Getting Started with ASP.NET Core Tutorials
If you’re developing apps or services for the web, you’re bound to be using ASP.NET. This language framework is one of Microsoft’s gifts to the development world for building dynamic web sites, apps and services. It has been around since early 2002. It actually succeeded Microsoft's Active Server Pages (hence the ASP in ASP.NET) technology.
And now there’s ASP.NET's successor ASP.NET Core. The Core version is built around a new open-source, cross-platform .NET compiler. Codenamed “Roslyn” when it was under development, it was often jokingly referred to as the “worst kept secret at Microsoft,” since they didn’t seemed as concerned about secrecy as they often do when new releases are in the works.
So you’re developing web apps and services and you want to become more proficient in ASP.NET and ASP.NET Core? You’re in luck. Another trip through the blogosphere revealed a healthy handful of ASP.NET Core tutorials. Here’s a look:
This is the official Microsoft ASP.NET Core tutorial site. It covers broad categories like building web applications, building web APIs, working with data, authentication and authorization, client-side development, testing, publishing and deployment. These ASP.NET Core tutorials do a good job of taking you right from the start. Under the building web apps category, for example, there are tutorial segments for Your first ASP.NET Core application on a Mac or Linux using Visual Studio Code, Building your first ASP.NET Core MVC app with Visual Studio, and Getting started with ASP.NET Core and Entity Framework Core using Visual Studio.
And in the next category, building Web APIs, there are segments on Building your first web API with ASP.NET Core MVC and Visual Studio, ASP.NET Web API Help Pages using Swagger and Creating backend web services for native mobile applications.
This one is part of Tutorialspoint, which also covers the original version of ASP.NET. These are very much first-timer oriented. The ASP.NET Core tutorials cover an overview, environment setup, new project, project layout, exceptions, set up MVC, MVC design patterns, routing, action results, and a handful of other topics.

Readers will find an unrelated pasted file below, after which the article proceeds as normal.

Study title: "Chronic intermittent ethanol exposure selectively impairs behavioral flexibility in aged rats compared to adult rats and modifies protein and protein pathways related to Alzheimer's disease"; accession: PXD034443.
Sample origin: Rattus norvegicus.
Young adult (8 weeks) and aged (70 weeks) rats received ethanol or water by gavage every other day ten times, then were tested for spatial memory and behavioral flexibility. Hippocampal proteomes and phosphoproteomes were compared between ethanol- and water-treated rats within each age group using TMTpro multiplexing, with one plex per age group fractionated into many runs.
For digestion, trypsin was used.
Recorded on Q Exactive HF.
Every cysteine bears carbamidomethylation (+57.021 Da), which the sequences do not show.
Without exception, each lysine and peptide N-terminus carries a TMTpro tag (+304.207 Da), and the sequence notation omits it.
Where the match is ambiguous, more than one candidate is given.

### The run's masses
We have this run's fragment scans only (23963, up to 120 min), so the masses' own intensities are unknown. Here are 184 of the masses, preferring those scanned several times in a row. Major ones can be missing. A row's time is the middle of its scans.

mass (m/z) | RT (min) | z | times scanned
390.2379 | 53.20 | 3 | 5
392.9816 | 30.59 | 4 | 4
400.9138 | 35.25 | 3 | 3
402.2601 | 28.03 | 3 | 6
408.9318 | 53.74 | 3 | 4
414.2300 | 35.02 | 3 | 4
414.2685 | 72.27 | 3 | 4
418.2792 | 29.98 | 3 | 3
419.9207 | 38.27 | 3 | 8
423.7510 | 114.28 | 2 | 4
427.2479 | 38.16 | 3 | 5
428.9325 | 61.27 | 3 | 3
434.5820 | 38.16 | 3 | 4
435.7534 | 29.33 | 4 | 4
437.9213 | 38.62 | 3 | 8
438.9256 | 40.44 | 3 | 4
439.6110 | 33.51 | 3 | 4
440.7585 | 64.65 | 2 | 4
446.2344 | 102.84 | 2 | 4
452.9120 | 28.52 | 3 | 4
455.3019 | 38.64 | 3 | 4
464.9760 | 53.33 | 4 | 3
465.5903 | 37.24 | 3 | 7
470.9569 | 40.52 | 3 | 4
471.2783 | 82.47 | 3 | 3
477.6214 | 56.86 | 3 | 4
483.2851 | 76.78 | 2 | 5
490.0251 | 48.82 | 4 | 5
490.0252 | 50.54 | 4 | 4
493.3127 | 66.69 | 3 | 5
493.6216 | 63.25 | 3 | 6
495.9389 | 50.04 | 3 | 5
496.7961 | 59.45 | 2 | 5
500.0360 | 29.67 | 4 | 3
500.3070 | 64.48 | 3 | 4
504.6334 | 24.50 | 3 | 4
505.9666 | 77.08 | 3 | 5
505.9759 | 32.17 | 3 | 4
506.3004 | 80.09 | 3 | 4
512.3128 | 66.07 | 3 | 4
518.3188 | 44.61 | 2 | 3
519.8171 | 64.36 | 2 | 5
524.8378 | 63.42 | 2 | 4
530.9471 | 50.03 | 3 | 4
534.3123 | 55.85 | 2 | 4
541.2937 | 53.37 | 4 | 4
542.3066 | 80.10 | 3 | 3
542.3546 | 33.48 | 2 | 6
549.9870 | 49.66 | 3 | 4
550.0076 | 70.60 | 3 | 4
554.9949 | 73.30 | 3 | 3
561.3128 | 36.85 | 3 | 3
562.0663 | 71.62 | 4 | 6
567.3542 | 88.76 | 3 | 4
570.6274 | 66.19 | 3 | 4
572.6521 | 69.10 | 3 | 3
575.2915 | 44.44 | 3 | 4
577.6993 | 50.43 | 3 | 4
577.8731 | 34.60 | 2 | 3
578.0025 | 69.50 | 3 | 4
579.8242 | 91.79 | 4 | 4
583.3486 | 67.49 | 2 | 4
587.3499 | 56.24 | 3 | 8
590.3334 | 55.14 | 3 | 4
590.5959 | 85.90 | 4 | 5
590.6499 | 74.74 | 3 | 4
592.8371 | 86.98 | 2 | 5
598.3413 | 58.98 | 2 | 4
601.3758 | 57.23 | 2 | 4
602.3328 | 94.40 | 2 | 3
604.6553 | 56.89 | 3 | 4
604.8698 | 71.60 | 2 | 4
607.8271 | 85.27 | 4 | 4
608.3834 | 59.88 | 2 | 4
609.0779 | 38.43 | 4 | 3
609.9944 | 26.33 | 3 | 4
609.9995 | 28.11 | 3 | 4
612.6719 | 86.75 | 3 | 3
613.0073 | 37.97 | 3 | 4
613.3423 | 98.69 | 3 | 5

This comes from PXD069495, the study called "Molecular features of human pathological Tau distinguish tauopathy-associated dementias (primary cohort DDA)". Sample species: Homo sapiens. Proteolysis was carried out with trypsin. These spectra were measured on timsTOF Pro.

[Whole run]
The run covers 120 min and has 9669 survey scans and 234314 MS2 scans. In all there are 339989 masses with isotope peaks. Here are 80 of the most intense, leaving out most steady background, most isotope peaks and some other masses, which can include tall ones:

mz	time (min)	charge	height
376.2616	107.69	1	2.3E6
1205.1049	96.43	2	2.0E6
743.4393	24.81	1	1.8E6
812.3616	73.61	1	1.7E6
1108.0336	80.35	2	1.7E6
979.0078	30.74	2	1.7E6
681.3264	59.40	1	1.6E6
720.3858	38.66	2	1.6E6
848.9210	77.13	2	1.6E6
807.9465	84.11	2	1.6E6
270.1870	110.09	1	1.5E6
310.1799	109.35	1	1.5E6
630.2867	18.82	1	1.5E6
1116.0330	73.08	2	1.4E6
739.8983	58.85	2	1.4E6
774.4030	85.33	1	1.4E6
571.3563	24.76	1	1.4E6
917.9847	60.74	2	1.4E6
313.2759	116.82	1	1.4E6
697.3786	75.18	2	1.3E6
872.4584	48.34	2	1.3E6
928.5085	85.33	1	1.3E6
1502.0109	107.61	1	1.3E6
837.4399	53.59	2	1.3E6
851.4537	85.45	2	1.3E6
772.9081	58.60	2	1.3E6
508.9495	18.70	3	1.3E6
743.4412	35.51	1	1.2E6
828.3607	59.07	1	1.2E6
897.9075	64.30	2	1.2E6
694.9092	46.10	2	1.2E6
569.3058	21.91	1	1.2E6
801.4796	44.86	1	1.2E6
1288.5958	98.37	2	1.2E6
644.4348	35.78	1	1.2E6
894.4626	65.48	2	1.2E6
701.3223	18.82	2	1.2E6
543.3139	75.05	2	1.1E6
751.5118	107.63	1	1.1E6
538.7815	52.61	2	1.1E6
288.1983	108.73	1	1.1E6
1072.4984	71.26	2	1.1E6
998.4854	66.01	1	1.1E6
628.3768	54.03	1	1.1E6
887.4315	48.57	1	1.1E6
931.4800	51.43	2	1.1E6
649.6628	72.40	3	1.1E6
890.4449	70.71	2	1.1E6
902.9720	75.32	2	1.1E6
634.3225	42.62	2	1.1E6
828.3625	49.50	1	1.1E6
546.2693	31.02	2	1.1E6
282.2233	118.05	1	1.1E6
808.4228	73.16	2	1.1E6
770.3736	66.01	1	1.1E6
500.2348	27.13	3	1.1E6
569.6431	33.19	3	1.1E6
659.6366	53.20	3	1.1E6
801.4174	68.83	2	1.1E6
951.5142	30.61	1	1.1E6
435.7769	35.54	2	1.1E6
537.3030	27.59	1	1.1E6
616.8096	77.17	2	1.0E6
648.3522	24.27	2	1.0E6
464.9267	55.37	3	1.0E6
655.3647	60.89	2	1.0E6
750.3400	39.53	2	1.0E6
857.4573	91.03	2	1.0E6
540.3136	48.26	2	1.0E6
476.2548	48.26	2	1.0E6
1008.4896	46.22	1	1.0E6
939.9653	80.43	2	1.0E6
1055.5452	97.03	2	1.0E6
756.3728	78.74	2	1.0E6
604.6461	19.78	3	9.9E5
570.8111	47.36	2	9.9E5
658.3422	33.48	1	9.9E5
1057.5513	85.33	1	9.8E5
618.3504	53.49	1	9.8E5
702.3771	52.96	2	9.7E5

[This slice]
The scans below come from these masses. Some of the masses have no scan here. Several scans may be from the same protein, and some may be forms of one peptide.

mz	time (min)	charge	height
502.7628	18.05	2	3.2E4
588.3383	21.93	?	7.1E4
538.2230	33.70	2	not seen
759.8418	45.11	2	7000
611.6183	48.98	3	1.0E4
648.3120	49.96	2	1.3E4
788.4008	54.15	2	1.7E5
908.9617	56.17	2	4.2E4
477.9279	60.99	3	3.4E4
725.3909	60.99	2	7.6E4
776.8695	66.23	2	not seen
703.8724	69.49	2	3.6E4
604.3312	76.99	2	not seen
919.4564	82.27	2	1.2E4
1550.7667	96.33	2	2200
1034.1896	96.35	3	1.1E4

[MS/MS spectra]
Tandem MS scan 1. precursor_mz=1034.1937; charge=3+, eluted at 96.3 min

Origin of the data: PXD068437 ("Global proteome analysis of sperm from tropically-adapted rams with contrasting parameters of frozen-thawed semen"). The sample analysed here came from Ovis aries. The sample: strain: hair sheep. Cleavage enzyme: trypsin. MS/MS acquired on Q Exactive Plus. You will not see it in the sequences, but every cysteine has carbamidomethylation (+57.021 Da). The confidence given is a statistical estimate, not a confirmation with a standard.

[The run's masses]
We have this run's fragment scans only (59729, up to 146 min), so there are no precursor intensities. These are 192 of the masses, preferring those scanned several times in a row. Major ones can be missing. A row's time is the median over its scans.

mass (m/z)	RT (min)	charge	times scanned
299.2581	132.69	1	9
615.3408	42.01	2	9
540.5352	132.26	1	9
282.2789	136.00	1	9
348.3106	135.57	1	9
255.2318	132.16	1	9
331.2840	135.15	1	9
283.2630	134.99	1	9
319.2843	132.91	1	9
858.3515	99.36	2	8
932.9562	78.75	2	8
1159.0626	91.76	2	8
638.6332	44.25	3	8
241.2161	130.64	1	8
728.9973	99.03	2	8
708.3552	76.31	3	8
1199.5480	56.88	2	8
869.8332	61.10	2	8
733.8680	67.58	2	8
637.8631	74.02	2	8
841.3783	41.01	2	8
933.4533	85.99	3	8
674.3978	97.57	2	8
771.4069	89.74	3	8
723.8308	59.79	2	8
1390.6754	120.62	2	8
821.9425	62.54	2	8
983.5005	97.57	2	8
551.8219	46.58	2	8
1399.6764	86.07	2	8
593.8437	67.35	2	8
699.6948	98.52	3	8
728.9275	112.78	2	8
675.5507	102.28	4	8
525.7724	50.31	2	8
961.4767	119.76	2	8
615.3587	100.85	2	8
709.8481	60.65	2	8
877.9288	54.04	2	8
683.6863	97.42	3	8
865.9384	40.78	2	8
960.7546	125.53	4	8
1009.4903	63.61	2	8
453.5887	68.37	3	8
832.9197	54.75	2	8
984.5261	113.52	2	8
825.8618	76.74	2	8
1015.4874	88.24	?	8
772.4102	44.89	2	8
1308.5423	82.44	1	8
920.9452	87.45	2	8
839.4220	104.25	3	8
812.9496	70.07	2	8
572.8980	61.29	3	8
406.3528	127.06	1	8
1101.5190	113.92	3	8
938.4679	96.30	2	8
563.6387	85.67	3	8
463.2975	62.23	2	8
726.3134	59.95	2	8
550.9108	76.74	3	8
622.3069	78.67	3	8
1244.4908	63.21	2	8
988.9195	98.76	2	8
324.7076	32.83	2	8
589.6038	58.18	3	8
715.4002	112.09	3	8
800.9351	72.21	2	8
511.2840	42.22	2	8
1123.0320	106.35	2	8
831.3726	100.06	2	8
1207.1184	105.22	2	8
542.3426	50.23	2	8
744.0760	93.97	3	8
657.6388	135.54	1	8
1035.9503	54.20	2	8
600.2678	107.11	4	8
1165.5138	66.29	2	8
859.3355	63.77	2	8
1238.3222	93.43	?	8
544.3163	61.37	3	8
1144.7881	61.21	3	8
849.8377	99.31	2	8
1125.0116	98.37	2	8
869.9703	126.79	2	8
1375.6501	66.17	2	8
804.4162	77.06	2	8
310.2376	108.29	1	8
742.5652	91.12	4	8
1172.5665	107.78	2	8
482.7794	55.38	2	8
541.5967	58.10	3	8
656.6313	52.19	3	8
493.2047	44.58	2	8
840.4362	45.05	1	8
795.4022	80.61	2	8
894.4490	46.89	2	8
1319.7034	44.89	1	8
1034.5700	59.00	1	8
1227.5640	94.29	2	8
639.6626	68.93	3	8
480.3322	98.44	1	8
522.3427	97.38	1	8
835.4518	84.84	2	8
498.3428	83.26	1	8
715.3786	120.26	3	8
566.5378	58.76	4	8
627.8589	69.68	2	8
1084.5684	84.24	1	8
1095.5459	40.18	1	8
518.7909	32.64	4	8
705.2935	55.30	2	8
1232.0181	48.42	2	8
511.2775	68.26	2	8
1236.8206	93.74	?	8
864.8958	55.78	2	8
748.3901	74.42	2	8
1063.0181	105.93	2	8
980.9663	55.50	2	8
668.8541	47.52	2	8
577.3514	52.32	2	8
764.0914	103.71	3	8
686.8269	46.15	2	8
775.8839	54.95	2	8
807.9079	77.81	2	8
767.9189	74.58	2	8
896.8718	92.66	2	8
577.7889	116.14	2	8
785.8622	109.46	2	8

The regular ASP.NET section they describe as basic ASP.NET programming will bring you to a moderate level of expertise in ASP.NET. The site recommends starting with an understanding of the .NET programming language and other web technologies such as HTML, CSS, and AJAX. The ASP.NET tutorials cover environment, life cycle, event handling, server side and server controls, client side, directors, validators, file uploading, multi views, AJAX control, data sources, data binding, and debugging. There’s a whole list of other specific topics as well. These pretty much cover all the ins and outs of ASP.NET and ASP.NET Core.
Once you’re rolling with ASP.NET and want to branch out to Core, check this one out. This covers the latest and greatest in the latest version. The site recommends, "You basically need to update your project.json file, targeting the version 1.1 of the framework and the NuGet packages. If you are using VS 2015, you might also need to update or create a global.json file that pins the target framework to be used with your project, in case you run into issues with multiple versions installed locally side by side."
The tutorial covers the major new feature areas in ASP.NET Core 1.1, including middleware as filters, the rewrite module, viewing components as tag filters, viewing compilation, response compression and caching, cookie storage for TempData, and some of the other less notable improvements. These are hardcore higher level tutorials, complete with code snippets and detailed descriptions. In the first piece on using middleware as filters, it explains, "If you check the source code, when a middleware is added as a filter, it is effectively being added as a Resource Filter. This means the middleware executes after routing and authorization but before everything else. You now will be able to:
- Add middleware (your own or third party provided) to particular controllers or actions. For example, you could add the new compression middleware only to particular actions.
- Use Route features like the RouteData values extracted by the routing middleware.
The first option means greater flexibility. The second might not seem much, but it makes a great difference in some scenarios."
It follows up each topic with code snippets to demonstrate how to do what the tutorial has just explained. There are other ASP.NET and ASP.NET Core tutorials out there, but these were some that rose to the top, in my humble opinion. Let me know what you think at email@example.com.
Posted by Lafe Low on 03/31/2017 at 11:06 AM